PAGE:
$7,000 of Coffee in Two Days: an API to Check the Balance of One Developer's Active Starbucks Card

Jonathan Stark's Starbucks card is seeing a lot of use this week. That's because he's sharing it with the whole Internet. Anonymous people are both using and adding money to the card and we can all follow the balance with the Jonathan's Card API or over the tweets which come rolling in once per minute.

Anyone can download an image of Stark's card and use it on a mobile device capable of displaying the image to make a purchase. And using the card number, anyone can add money at Starbucks' website. Stark seeded the card with $300, but there has already been over $7,000 of purchases run through the card in what Stark calls "an experiment in social sharing of physical goods using digital currency on mobile phones."

Before Stark chose to make the experiment public, he decided to build an API to get at the data. "It was a preemptive move given that I knew I would get questions from people interested in seeing the data and building something with the data," Stark said. He had the idea on a Saturday night and took about a day to build what he calls a "super easy" project.

Already many developers have built ways of visualizing the data. The Atlantic charted the balance over time (see above), showing the effects of a Hacker News item and a Techcrunch post.

To get at the data which powers Stark's API, he has to scrape the Starbucks website once per minute. That's because Starbucks doesn't have a public API. "I can imagine use cases where developers could build an app on top of the Starbucks API," Stark said. "Instead of releasing an app they could release an API and let developers build on top of it."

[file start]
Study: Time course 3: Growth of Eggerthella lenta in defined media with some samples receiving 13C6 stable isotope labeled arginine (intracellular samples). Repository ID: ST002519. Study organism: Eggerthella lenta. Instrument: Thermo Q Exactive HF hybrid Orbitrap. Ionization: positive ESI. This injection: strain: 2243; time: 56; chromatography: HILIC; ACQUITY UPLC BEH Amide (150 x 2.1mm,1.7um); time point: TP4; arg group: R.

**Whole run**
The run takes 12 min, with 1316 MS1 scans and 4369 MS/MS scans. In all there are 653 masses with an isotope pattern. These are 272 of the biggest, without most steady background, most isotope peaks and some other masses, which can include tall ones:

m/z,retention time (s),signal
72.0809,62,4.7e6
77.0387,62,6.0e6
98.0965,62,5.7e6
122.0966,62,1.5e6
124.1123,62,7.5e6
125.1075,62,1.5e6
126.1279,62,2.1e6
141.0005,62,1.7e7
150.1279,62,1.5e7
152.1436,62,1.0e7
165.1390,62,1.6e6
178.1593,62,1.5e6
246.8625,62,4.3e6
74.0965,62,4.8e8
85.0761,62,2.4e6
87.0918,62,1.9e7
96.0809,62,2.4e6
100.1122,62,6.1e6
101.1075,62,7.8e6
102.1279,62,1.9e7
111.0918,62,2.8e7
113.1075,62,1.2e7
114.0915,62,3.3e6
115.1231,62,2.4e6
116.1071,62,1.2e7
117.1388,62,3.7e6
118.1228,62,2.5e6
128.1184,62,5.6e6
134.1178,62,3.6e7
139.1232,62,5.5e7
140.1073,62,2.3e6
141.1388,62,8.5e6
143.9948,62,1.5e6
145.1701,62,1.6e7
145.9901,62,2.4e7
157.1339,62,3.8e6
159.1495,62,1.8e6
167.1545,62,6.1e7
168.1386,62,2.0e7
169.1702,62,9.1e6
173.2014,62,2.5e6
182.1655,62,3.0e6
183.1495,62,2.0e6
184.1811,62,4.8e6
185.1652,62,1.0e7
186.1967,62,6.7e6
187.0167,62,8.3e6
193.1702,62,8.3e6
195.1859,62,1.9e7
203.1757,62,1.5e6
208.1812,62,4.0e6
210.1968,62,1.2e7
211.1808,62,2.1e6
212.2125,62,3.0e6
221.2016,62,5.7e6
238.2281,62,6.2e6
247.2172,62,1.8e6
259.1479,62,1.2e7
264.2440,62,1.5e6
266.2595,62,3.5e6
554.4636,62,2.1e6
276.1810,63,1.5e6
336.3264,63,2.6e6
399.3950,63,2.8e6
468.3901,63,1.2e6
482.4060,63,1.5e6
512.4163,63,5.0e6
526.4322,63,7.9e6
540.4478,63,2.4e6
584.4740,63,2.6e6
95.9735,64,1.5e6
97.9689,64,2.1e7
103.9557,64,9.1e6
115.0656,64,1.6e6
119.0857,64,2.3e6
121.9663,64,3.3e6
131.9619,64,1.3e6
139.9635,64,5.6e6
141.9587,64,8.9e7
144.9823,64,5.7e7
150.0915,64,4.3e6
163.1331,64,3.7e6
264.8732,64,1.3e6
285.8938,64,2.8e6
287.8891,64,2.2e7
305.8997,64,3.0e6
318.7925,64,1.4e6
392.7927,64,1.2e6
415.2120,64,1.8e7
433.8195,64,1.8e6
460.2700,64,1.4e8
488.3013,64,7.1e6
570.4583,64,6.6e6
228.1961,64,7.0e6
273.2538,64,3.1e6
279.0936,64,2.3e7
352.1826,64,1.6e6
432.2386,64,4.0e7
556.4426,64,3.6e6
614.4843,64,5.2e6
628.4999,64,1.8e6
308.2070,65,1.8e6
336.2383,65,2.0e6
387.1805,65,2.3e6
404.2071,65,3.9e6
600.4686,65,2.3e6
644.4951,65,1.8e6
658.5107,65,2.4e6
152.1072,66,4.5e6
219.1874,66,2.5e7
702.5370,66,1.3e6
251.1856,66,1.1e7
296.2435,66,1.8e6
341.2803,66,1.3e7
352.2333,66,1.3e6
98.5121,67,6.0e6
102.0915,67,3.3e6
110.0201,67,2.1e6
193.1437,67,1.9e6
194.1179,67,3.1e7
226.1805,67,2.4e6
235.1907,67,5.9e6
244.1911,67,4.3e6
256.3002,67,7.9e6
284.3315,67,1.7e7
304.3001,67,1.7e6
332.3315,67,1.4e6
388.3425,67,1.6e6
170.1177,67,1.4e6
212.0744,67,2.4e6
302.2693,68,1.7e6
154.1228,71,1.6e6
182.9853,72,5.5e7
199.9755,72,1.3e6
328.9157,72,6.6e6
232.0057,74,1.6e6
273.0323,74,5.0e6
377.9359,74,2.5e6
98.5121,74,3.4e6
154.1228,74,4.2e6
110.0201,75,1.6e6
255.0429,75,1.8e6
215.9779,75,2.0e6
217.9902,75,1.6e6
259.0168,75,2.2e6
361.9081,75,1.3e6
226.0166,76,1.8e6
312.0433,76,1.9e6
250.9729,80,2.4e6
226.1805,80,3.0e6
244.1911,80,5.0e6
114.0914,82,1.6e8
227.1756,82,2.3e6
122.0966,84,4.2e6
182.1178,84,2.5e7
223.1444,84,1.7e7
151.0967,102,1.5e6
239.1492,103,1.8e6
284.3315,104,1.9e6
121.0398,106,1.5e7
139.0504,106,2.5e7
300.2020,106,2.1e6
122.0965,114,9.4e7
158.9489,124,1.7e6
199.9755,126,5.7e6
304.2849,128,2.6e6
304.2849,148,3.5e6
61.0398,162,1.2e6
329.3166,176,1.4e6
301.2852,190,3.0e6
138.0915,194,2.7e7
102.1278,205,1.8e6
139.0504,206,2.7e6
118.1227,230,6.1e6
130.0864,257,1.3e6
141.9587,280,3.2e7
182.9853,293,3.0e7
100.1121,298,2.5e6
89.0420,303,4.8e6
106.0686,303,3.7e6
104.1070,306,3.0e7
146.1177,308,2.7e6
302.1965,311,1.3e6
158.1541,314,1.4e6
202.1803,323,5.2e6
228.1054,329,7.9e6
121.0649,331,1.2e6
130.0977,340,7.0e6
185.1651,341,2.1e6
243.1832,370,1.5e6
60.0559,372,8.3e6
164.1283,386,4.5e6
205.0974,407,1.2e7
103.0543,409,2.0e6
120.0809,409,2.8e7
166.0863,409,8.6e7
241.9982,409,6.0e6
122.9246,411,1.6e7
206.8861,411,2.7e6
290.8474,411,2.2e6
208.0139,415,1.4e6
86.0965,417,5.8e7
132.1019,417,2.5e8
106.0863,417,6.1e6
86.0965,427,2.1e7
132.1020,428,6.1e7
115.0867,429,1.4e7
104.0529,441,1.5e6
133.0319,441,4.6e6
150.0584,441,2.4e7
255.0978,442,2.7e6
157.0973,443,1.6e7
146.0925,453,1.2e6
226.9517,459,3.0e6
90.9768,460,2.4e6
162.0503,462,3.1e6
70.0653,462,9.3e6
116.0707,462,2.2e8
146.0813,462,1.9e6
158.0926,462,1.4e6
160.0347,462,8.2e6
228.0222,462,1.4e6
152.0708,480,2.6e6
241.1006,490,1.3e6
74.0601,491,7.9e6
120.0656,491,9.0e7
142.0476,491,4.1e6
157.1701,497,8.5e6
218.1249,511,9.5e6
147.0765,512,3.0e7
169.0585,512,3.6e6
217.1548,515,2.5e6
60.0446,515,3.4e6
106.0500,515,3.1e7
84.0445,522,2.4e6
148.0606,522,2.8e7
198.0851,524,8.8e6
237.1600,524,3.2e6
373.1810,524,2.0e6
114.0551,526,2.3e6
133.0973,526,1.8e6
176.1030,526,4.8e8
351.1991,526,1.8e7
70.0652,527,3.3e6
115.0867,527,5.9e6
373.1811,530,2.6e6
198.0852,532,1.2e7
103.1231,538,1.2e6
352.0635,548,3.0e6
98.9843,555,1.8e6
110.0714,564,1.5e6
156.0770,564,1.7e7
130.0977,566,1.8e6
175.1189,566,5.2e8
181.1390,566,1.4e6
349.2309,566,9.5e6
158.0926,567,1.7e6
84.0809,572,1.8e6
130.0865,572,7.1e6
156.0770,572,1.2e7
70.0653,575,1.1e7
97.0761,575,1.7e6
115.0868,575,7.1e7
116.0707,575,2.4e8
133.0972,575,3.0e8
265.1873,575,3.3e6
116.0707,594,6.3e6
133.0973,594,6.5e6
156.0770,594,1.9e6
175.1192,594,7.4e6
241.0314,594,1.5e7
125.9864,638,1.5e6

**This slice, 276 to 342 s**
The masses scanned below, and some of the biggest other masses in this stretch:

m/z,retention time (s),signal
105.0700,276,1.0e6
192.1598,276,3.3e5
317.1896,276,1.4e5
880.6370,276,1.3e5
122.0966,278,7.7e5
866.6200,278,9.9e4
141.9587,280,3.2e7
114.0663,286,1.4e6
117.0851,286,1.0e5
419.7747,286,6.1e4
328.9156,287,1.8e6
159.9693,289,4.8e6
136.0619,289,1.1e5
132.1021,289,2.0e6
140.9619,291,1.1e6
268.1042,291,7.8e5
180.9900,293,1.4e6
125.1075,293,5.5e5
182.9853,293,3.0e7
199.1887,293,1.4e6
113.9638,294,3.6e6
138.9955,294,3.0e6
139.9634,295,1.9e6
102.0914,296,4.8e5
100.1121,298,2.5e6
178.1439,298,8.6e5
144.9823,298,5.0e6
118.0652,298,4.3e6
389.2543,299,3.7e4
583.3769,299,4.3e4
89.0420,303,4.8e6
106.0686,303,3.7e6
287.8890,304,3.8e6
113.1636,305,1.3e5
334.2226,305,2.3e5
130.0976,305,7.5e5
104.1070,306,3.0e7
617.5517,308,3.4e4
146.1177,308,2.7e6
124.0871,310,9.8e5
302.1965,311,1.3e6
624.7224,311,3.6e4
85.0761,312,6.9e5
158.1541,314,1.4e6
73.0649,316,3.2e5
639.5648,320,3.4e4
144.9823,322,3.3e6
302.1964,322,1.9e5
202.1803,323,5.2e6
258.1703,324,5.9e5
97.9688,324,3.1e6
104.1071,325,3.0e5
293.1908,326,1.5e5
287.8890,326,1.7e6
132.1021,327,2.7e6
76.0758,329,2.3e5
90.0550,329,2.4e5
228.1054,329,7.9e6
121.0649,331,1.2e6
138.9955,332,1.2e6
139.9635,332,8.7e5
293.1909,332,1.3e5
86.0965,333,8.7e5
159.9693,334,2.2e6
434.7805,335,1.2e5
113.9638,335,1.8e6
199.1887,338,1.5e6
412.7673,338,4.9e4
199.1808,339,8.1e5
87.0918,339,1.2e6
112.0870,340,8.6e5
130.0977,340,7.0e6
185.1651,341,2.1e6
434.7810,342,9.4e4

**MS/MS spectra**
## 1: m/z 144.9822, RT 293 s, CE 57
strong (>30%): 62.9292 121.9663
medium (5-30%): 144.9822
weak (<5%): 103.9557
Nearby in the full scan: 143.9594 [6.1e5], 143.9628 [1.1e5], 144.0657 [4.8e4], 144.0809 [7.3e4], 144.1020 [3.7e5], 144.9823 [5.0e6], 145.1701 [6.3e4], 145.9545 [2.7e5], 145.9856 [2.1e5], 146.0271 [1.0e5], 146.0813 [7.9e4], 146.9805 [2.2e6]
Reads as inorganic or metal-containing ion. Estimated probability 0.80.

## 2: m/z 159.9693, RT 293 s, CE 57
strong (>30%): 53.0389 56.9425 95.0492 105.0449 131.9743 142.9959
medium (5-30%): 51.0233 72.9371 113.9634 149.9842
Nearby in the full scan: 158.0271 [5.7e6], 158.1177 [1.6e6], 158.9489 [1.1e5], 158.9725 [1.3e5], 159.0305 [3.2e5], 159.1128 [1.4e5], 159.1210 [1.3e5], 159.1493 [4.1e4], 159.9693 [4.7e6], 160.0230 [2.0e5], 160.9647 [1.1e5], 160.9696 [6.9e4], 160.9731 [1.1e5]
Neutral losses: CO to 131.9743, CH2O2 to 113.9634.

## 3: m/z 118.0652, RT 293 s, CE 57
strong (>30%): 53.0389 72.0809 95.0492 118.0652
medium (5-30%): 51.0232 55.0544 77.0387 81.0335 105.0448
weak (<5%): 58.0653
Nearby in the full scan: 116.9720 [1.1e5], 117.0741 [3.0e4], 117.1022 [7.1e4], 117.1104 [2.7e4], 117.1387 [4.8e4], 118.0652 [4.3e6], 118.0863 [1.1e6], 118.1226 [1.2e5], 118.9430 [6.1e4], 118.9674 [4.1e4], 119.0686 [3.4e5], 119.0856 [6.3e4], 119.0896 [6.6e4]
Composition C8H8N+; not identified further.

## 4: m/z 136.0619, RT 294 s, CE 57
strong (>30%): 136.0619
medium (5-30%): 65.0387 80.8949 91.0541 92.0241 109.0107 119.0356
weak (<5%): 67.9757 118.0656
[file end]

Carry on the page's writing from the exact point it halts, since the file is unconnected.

"My total dream would be if they contacted me and said 'how should we set up our API,'" Stark said. He would want transaction and location data from a proper Starbucks API, something that he doesn't currently get by scraping. He admits Starbucks might not provide it because most people already know where they bought coffee and how much it cost. "Well, I don't," he said.

Stark hopes others will make their cards available similarly, perhaps with smaller groups rather than the whole Internet. He is planning to open source his code once he has removed any personal details like API keys from the code. If you're interested, watch his Github page.

But how much longer will his card be available? "I think the experiment itself will continue as long as someone will keep putting $10 on it," Stark said. And according to Stark, who has kept his contributions to the initial $300, if the balance ever remained $0 for long, he'd pony up more cash himself, just to keep it going.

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